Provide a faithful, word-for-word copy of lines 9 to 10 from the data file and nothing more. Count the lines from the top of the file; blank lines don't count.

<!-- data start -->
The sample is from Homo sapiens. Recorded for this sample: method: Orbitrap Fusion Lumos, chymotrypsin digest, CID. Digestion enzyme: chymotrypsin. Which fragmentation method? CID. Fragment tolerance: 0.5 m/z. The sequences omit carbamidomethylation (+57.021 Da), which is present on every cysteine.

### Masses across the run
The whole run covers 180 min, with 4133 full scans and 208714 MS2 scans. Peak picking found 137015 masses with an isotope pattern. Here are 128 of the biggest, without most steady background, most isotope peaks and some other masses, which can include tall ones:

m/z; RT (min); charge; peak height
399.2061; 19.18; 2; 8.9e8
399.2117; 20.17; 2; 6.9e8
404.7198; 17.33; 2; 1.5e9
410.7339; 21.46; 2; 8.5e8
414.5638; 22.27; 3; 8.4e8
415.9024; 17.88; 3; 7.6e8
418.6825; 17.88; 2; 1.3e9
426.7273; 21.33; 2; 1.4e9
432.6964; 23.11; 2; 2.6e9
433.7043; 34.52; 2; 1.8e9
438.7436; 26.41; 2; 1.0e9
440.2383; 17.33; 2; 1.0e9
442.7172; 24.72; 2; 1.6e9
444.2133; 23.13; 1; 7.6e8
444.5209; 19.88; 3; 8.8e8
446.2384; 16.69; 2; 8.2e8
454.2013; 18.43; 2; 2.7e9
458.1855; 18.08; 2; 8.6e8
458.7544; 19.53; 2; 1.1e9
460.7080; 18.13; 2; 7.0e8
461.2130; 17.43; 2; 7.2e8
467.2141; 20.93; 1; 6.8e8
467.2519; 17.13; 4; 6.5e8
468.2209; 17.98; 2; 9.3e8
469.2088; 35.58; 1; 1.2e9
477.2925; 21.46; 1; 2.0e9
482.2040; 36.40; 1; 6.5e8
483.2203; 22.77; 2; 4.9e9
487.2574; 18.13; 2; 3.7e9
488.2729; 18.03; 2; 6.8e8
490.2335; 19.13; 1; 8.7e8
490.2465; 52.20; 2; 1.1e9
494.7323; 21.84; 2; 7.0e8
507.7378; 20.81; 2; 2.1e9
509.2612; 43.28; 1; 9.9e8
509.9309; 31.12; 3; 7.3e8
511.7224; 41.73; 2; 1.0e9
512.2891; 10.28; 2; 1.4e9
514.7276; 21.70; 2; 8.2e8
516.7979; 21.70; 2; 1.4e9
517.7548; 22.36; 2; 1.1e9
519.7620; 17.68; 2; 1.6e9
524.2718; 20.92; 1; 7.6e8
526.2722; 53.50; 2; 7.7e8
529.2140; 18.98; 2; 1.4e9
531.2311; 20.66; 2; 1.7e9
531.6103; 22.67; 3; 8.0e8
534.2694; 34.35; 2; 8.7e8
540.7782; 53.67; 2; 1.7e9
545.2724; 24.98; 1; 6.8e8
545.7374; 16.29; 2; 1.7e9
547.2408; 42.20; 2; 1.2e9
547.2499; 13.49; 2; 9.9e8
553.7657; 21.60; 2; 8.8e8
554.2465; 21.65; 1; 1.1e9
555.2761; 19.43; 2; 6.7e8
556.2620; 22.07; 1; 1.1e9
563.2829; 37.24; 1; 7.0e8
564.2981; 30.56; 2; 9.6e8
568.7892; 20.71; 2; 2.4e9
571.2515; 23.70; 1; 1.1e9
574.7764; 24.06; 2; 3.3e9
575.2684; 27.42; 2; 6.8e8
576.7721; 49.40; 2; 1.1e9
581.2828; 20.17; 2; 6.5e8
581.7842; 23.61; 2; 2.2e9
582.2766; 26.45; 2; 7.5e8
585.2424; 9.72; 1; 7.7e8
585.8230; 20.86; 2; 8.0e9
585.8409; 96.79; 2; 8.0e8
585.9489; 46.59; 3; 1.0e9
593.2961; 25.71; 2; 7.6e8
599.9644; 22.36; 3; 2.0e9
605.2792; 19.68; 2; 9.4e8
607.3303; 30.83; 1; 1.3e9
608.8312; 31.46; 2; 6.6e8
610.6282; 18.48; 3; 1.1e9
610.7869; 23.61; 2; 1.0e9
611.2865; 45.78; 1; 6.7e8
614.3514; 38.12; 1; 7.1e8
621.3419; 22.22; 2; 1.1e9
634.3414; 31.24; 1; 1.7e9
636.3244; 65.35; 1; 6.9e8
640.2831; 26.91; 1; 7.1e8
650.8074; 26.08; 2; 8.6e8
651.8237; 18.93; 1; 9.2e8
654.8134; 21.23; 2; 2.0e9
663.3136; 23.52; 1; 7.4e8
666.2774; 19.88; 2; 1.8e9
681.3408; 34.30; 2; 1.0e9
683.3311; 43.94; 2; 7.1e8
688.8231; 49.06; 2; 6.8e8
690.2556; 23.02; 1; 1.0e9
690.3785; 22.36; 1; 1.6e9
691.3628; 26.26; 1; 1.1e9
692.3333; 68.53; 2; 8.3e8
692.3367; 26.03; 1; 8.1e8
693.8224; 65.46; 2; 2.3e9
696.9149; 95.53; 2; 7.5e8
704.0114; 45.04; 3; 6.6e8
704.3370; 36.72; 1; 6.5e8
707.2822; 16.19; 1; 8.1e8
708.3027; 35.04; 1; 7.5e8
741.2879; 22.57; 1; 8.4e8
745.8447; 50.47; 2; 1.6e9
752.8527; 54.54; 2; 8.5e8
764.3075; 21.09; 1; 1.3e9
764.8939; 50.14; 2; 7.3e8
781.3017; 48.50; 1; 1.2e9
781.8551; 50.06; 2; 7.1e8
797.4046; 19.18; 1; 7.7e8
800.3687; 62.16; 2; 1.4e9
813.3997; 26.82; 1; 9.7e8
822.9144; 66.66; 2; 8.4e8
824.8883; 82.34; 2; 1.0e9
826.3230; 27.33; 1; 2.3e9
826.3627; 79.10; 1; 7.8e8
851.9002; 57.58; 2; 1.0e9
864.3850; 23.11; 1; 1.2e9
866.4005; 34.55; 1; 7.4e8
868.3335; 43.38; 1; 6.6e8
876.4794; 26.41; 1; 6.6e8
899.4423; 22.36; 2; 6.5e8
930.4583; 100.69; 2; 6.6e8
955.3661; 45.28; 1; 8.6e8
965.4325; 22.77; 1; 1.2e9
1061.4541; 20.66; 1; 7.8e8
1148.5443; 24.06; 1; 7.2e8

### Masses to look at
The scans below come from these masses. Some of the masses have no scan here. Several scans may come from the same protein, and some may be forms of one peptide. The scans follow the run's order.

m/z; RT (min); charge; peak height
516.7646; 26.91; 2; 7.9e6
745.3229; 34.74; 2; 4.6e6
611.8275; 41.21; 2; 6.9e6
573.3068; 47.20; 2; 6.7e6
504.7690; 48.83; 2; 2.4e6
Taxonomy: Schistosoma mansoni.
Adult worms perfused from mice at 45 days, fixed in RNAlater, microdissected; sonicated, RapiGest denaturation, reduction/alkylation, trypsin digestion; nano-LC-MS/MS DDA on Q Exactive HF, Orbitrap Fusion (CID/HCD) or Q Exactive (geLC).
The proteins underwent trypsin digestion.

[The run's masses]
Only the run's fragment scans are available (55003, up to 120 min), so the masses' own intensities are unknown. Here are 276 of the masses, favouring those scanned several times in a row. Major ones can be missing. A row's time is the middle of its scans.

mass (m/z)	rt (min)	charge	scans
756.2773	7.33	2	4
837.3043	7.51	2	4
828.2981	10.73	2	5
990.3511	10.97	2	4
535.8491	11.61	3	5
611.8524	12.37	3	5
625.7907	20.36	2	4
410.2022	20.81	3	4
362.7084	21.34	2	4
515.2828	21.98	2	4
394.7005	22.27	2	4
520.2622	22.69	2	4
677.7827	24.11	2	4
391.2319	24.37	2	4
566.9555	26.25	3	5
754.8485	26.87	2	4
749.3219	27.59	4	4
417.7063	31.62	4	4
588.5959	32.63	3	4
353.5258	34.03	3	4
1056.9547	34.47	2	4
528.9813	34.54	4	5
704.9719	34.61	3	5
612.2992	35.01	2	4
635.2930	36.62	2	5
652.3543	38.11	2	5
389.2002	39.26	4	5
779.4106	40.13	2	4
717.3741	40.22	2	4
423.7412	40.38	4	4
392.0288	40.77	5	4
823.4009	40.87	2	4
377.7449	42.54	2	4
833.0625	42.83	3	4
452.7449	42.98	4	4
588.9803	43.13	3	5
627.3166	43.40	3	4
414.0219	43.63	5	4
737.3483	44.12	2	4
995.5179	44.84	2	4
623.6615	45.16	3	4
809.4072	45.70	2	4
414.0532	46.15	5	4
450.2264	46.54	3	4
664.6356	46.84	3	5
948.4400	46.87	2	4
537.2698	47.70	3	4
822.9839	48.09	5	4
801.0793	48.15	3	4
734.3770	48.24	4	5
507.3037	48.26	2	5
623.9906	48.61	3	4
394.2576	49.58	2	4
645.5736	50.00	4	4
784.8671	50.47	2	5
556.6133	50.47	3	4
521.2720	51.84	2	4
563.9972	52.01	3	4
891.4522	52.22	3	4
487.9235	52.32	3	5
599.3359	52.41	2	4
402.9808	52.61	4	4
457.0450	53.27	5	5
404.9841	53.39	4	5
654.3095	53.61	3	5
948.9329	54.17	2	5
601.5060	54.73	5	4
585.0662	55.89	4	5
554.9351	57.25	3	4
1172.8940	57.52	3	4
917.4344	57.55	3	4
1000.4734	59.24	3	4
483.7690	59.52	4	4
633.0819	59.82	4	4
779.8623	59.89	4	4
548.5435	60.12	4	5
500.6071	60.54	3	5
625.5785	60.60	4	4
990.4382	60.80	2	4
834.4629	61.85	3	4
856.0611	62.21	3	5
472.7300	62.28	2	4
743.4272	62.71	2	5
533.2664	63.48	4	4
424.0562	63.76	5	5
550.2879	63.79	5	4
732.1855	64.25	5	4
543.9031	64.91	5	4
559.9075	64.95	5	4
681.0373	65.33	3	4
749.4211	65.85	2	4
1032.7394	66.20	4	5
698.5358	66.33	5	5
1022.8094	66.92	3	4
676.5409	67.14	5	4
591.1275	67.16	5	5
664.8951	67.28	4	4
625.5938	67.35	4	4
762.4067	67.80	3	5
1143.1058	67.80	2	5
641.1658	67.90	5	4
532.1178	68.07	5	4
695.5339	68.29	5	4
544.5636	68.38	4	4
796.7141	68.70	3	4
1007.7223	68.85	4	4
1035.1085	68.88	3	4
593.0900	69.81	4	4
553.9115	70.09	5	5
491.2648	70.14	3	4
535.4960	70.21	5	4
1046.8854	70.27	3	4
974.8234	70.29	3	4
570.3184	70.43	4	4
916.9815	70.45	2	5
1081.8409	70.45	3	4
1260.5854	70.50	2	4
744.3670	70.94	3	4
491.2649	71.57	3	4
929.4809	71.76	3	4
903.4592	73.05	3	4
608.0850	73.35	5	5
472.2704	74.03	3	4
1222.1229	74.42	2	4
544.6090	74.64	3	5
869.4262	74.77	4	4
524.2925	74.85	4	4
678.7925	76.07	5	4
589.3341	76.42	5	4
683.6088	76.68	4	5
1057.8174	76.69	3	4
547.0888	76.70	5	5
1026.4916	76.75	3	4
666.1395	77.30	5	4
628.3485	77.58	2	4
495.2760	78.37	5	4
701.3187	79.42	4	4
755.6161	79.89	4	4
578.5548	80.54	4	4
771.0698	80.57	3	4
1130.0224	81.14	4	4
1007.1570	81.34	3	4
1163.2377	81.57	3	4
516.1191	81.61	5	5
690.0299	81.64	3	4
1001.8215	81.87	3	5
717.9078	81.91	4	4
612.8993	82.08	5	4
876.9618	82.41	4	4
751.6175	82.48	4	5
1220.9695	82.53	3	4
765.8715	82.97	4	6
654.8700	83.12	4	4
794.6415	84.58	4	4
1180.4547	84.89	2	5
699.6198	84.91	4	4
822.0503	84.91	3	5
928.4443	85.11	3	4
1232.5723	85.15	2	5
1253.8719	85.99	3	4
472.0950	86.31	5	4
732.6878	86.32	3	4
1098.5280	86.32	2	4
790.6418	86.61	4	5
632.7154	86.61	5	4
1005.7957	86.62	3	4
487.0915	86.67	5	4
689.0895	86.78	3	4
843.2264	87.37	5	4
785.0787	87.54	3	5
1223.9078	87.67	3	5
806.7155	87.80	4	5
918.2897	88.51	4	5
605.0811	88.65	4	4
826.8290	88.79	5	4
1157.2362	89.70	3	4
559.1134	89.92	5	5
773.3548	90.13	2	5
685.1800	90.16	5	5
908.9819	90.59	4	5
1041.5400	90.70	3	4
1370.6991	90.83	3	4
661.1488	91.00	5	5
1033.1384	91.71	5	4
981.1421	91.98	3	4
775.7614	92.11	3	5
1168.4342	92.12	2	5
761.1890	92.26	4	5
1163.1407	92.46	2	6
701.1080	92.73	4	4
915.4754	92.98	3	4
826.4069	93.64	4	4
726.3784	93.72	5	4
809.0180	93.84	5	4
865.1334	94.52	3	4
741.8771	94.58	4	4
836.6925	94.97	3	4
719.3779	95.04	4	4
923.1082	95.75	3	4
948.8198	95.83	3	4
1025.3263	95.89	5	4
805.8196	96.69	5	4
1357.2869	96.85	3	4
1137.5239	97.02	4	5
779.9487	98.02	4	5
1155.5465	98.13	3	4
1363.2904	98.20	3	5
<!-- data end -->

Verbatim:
414.5638; 22.27; 3; 8.4e8
415.9024; 17.88; 3; 7.6e8